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2016 contenders mixed on rail infrastructure spending

While the Democratic presidential candidates all support infrastructure investment, the future for rail under any of the GOP contenders is murkier. Where the 2016 hopefuls stand on passenger rail (excluding Carly Fiorina, Ted Cruz, and Ben Carson, who have done little to address the issue):

Jeb Bush

  • His record: Bush has long opposed rail development, including blocking Florida’s biggest rail project to date over voters’ approval.

  • What he’s said: “People thought it was ‘cool’ to have a really fast train running from Miami to Tampa. . . . No costs were discussed. The higher taxes that are necessary will dramatically change the dynamic.” (Los Angeles Times)

Hillary Clinton

  • Her record: Clinton has called for a national infrastructure bank for projects including roads, bridges, and railroads.

  • What she says: “One of the best ways to drive jobs and improve our nation’s competitiveness is to invest in infrastructure, including passenger rail. The proposal to bring rail from Boston to New Hampshire, for example, could create thousands of new jobs in the region.” (Clinton campaign)

John Kasich

Donald Trump

  • His record: After the Amtrak derailment in Philadelphia in May, Trump took to Twitter and declared himself “the only one” who can fix infrastructure, promising to get it done cheaper than any politician. His campaign has released no national transportation plan.

  • What he’s said: “I know how to build, pols only know how to talk!” (Twitter)

Marco Rubio

  • His record: Rubio has released a highway-focused transportation plan that would devolve power whenever possible and try to slash the federal gas tax by 80 percent. It doesn’t mention public transit, railroads, or regional planning. In Florida, he opposed a bullet train connecting Tampa and Orlando.

  • What he’s said: “Our enemies dream of a Greece-like day of reckoning for America as much as they do another 9/11. This national debt issue has to be confronted and solved.” (Lakeland Ledger)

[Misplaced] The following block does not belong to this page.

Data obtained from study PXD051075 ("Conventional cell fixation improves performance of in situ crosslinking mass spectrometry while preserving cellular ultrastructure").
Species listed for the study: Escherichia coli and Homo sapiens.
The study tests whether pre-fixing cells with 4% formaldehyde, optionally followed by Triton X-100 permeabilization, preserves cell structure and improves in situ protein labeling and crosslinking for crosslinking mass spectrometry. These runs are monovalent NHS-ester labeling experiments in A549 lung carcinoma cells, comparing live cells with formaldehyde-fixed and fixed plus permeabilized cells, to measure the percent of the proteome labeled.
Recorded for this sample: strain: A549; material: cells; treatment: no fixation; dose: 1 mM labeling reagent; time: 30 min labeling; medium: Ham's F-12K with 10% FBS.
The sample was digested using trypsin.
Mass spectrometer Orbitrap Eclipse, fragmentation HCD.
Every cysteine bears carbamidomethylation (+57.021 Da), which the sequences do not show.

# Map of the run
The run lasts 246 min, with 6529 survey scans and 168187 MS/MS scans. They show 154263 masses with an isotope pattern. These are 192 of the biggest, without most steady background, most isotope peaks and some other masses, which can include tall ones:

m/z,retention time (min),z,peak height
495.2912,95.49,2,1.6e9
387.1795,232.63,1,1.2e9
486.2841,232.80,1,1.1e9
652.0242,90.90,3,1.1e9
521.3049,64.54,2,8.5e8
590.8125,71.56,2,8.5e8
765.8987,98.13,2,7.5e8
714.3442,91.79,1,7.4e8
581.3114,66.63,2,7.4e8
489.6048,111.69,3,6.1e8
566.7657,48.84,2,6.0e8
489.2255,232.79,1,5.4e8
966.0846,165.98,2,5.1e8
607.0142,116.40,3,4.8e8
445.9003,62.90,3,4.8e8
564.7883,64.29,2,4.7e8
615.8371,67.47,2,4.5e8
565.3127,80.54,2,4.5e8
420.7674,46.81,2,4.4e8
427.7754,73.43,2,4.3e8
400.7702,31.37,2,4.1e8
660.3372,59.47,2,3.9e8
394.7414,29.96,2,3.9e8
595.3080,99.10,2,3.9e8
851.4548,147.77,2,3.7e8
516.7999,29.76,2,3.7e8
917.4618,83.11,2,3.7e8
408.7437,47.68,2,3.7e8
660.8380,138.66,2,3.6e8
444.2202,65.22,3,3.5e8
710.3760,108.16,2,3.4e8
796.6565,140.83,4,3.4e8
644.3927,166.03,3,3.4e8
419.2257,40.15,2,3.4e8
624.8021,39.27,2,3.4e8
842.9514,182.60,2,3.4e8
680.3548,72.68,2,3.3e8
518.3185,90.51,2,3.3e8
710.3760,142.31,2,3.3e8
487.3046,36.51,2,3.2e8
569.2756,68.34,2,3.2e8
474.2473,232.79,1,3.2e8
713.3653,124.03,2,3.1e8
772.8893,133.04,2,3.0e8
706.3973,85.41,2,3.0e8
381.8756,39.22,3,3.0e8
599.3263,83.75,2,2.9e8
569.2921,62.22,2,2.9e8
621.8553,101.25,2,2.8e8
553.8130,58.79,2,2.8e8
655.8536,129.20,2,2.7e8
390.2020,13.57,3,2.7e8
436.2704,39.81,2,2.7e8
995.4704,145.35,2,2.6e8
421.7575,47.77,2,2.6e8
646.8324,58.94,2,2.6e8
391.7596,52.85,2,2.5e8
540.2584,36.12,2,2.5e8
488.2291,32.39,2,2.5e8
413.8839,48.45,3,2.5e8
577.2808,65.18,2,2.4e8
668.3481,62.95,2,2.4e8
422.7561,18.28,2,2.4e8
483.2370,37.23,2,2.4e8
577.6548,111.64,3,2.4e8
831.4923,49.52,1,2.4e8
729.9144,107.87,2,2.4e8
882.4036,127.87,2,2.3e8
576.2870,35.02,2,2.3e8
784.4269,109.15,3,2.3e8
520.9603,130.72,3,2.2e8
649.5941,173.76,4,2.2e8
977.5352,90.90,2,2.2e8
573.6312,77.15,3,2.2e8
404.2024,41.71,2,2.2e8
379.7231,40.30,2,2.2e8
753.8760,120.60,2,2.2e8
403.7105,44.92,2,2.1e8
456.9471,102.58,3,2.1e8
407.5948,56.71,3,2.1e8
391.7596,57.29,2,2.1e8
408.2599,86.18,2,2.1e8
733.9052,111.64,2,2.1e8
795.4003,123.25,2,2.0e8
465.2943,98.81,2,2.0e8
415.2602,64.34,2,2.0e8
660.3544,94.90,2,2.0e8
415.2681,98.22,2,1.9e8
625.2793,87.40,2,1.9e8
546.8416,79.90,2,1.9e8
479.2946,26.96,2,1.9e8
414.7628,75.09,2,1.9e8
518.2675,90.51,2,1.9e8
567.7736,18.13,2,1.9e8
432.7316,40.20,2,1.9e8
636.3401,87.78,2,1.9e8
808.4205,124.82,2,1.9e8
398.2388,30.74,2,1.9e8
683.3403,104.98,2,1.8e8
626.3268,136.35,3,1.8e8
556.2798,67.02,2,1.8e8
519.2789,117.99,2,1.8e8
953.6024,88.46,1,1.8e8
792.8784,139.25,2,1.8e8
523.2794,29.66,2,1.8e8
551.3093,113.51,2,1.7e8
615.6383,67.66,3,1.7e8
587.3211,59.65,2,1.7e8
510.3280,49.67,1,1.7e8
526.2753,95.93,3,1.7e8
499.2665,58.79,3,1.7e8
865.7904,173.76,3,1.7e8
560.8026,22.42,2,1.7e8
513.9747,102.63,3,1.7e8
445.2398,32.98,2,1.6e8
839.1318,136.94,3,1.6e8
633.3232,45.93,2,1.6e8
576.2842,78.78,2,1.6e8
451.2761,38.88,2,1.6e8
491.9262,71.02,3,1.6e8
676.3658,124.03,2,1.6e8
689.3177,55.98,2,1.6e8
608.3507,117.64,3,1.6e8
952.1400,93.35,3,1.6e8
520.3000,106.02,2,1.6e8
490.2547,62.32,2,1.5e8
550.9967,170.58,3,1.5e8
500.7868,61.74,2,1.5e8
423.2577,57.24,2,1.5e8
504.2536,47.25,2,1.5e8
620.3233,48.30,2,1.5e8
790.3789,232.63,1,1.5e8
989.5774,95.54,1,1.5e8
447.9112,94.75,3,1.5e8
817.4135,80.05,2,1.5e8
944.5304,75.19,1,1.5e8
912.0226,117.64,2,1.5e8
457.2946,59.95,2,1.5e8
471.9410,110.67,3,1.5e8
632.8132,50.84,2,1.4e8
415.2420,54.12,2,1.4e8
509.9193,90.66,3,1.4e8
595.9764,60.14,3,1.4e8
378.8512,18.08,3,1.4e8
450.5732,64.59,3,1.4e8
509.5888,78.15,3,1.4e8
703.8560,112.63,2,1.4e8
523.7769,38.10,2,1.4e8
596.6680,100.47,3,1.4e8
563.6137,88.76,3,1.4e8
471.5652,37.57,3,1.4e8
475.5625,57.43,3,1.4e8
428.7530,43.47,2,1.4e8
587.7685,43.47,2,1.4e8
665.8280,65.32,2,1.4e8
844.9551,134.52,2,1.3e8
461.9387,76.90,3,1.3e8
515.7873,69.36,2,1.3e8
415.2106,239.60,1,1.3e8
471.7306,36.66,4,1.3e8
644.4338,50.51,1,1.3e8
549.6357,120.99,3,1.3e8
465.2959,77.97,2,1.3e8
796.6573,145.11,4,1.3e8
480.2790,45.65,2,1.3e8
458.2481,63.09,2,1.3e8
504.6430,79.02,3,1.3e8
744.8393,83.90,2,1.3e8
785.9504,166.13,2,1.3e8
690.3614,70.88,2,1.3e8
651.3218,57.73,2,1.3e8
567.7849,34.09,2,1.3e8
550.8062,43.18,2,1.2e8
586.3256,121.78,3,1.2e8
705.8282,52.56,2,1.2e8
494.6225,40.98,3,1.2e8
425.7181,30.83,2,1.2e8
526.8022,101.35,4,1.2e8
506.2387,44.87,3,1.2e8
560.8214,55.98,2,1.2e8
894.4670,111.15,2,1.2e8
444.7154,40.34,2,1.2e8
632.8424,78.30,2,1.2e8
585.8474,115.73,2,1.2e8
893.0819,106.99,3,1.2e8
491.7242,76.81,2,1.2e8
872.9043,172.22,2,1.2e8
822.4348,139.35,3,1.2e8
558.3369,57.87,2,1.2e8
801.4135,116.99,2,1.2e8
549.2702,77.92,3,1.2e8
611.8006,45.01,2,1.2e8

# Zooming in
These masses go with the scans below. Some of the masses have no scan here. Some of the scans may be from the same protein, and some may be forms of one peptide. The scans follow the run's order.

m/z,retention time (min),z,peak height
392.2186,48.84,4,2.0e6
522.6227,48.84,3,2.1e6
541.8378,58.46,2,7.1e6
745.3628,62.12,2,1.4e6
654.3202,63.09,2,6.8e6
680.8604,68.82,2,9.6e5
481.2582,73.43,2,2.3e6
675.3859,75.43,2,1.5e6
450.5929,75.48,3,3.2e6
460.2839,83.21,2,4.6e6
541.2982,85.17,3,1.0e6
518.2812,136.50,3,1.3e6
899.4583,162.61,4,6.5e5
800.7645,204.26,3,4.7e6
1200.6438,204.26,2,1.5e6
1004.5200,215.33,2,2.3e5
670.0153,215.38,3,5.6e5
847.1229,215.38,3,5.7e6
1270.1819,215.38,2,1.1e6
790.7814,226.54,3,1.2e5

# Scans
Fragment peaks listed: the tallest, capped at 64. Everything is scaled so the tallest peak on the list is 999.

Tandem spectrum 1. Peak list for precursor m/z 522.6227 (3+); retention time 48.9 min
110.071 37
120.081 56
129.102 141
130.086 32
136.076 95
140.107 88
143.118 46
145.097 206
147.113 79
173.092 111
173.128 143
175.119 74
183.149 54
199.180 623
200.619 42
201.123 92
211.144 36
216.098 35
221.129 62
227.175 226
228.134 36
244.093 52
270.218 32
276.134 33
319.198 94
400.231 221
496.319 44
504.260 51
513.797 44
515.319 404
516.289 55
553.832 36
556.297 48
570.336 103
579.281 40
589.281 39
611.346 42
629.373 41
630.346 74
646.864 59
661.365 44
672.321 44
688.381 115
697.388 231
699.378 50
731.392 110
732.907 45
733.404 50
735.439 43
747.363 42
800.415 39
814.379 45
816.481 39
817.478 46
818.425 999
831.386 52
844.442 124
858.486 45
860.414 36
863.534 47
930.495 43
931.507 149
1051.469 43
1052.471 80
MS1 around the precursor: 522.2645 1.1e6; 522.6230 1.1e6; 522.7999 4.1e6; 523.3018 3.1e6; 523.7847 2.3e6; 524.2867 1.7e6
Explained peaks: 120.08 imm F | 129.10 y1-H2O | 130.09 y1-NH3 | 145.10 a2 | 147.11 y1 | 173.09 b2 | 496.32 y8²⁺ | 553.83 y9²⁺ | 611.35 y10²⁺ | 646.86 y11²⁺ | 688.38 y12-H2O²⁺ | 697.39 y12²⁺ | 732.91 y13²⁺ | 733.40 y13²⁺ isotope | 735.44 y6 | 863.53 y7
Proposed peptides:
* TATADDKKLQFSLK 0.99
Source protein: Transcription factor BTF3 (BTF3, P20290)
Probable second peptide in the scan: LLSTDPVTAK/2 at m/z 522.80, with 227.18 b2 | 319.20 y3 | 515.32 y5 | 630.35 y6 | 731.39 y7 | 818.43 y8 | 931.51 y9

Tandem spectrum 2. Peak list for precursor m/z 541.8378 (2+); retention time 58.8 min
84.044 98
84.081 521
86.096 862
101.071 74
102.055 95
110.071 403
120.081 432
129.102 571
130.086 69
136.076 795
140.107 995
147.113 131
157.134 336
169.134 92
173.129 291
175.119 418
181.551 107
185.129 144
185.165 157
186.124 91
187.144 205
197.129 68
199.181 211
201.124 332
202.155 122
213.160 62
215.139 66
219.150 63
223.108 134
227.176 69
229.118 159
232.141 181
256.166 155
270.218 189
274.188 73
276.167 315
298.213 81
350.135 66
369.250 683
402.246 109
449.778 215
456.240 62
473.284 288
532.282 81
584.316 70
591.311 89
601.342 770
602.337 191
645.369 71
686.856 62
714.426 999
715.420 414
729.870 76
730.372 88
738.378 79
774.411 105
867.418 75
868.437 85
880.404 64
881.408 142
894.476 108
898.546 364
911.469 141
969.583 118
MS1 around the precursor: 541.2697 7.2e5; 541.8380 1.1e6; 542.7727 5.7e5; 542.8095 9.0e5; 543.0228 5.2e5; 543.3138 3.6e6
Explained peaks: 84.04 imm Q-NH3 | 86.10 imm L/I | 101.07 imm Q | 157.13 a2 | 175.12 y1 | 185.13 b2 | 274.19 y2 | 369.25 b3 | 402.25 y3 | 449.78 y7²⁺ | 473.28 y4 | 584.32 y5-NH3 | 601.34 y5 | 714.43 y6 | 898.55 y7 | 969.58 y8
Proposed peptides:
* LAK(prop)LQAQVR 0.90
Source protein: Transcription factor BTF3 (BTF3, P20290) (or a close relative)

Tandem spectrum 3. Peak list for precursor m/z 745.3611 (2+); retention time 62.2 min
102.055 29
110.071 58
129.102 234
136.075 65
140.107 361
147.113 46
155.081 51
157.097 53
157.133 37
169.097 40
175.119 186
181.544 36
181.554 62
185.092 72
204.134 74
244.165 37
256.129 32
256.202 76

Rand Paul

  • His record: Paul has repeatedly stood up to fellow Republicans in Congress to advocate for billions of dollars in infrastructure spending.

  • What he says: “Just last year, Amtrak announced a ridership increase which reflects a strong demand for passenger rail. It further proves that we should privatize Amtrak rather than subsidizing it at the expense of the taxpayer. Let’s allow the free market and innovative entrepreneurs to transform our railways into one of the best and most efficient systems in the world.” (Paul campaign)

Bernie Sanders

  • His record: Sanders introduced a $1 trillion infrastructure bill in January called the Rebuild America Act. This bill would specifically invest $15 billion a year to improve intercity passenger and freight rail, including high-speed rail.

  • What he’s said: “Our nation’s rail system is largely obsolete, even though our energy-efficient railroads move more freight than ever, and Amtrak’s ridership has never been higher.” (budget.senate.gov)

Chris Christie

  • His record: Christie may be more recently known for being ejected from the Acela’s quiet car, but New Jersey’s governor in 2010 famously canceled construction of a tunnel connecting his state to Manhattan, declaring the popular commuter rail project too costly.

  • What he’s said: “When they want to build a tunnel to the basement of Macy’s, and stick the New Jersey taxpayers with a bill of three-to-five billion dollars over — no matter how much the administration yells and screams, you have to say no.” (New York Times)

George Pataki

  • His record: Pataki has called for magnetic-levitation, or maglev, high-speed trains for the Northeast Corridor.

  • What he’s said: In the wake of the derailment in Philadelphia, he said, “Don’t just throw $10 billion more into Band-Aiding an Amtrak system.” (New York Times)

Martin O’Malley

  • His record: Under O’Malley, Maryland’s Department of Transportation partnered with Amtrak to study plans to improve the Baltimore and Potomac Tunnel — a significant bottleneck for the Northeast Corridor due to age, height, speed, and other issues.

  • What he’s said: “We’re taking the first step toward upgrading rail traffic through this Civil War era tunnel, which will improve passenger rail service along the entire East Coast.” (Federal Railroad Administration and Maryland Department of Transportation)

Mike Huckabee

  • His record: After the Philadelphia derailment, Huckabee highlighted a proposal to privatize Amtrak. The former governor dubbed Amtrak a “money pit” and a classic example of wasteful, inefficient government programs.

  • What he’s said: “Whatever the solution is to preventing derailments like this one, it doesn’t lie in pouring even more tax money into a bottomless pit.” (Facebook)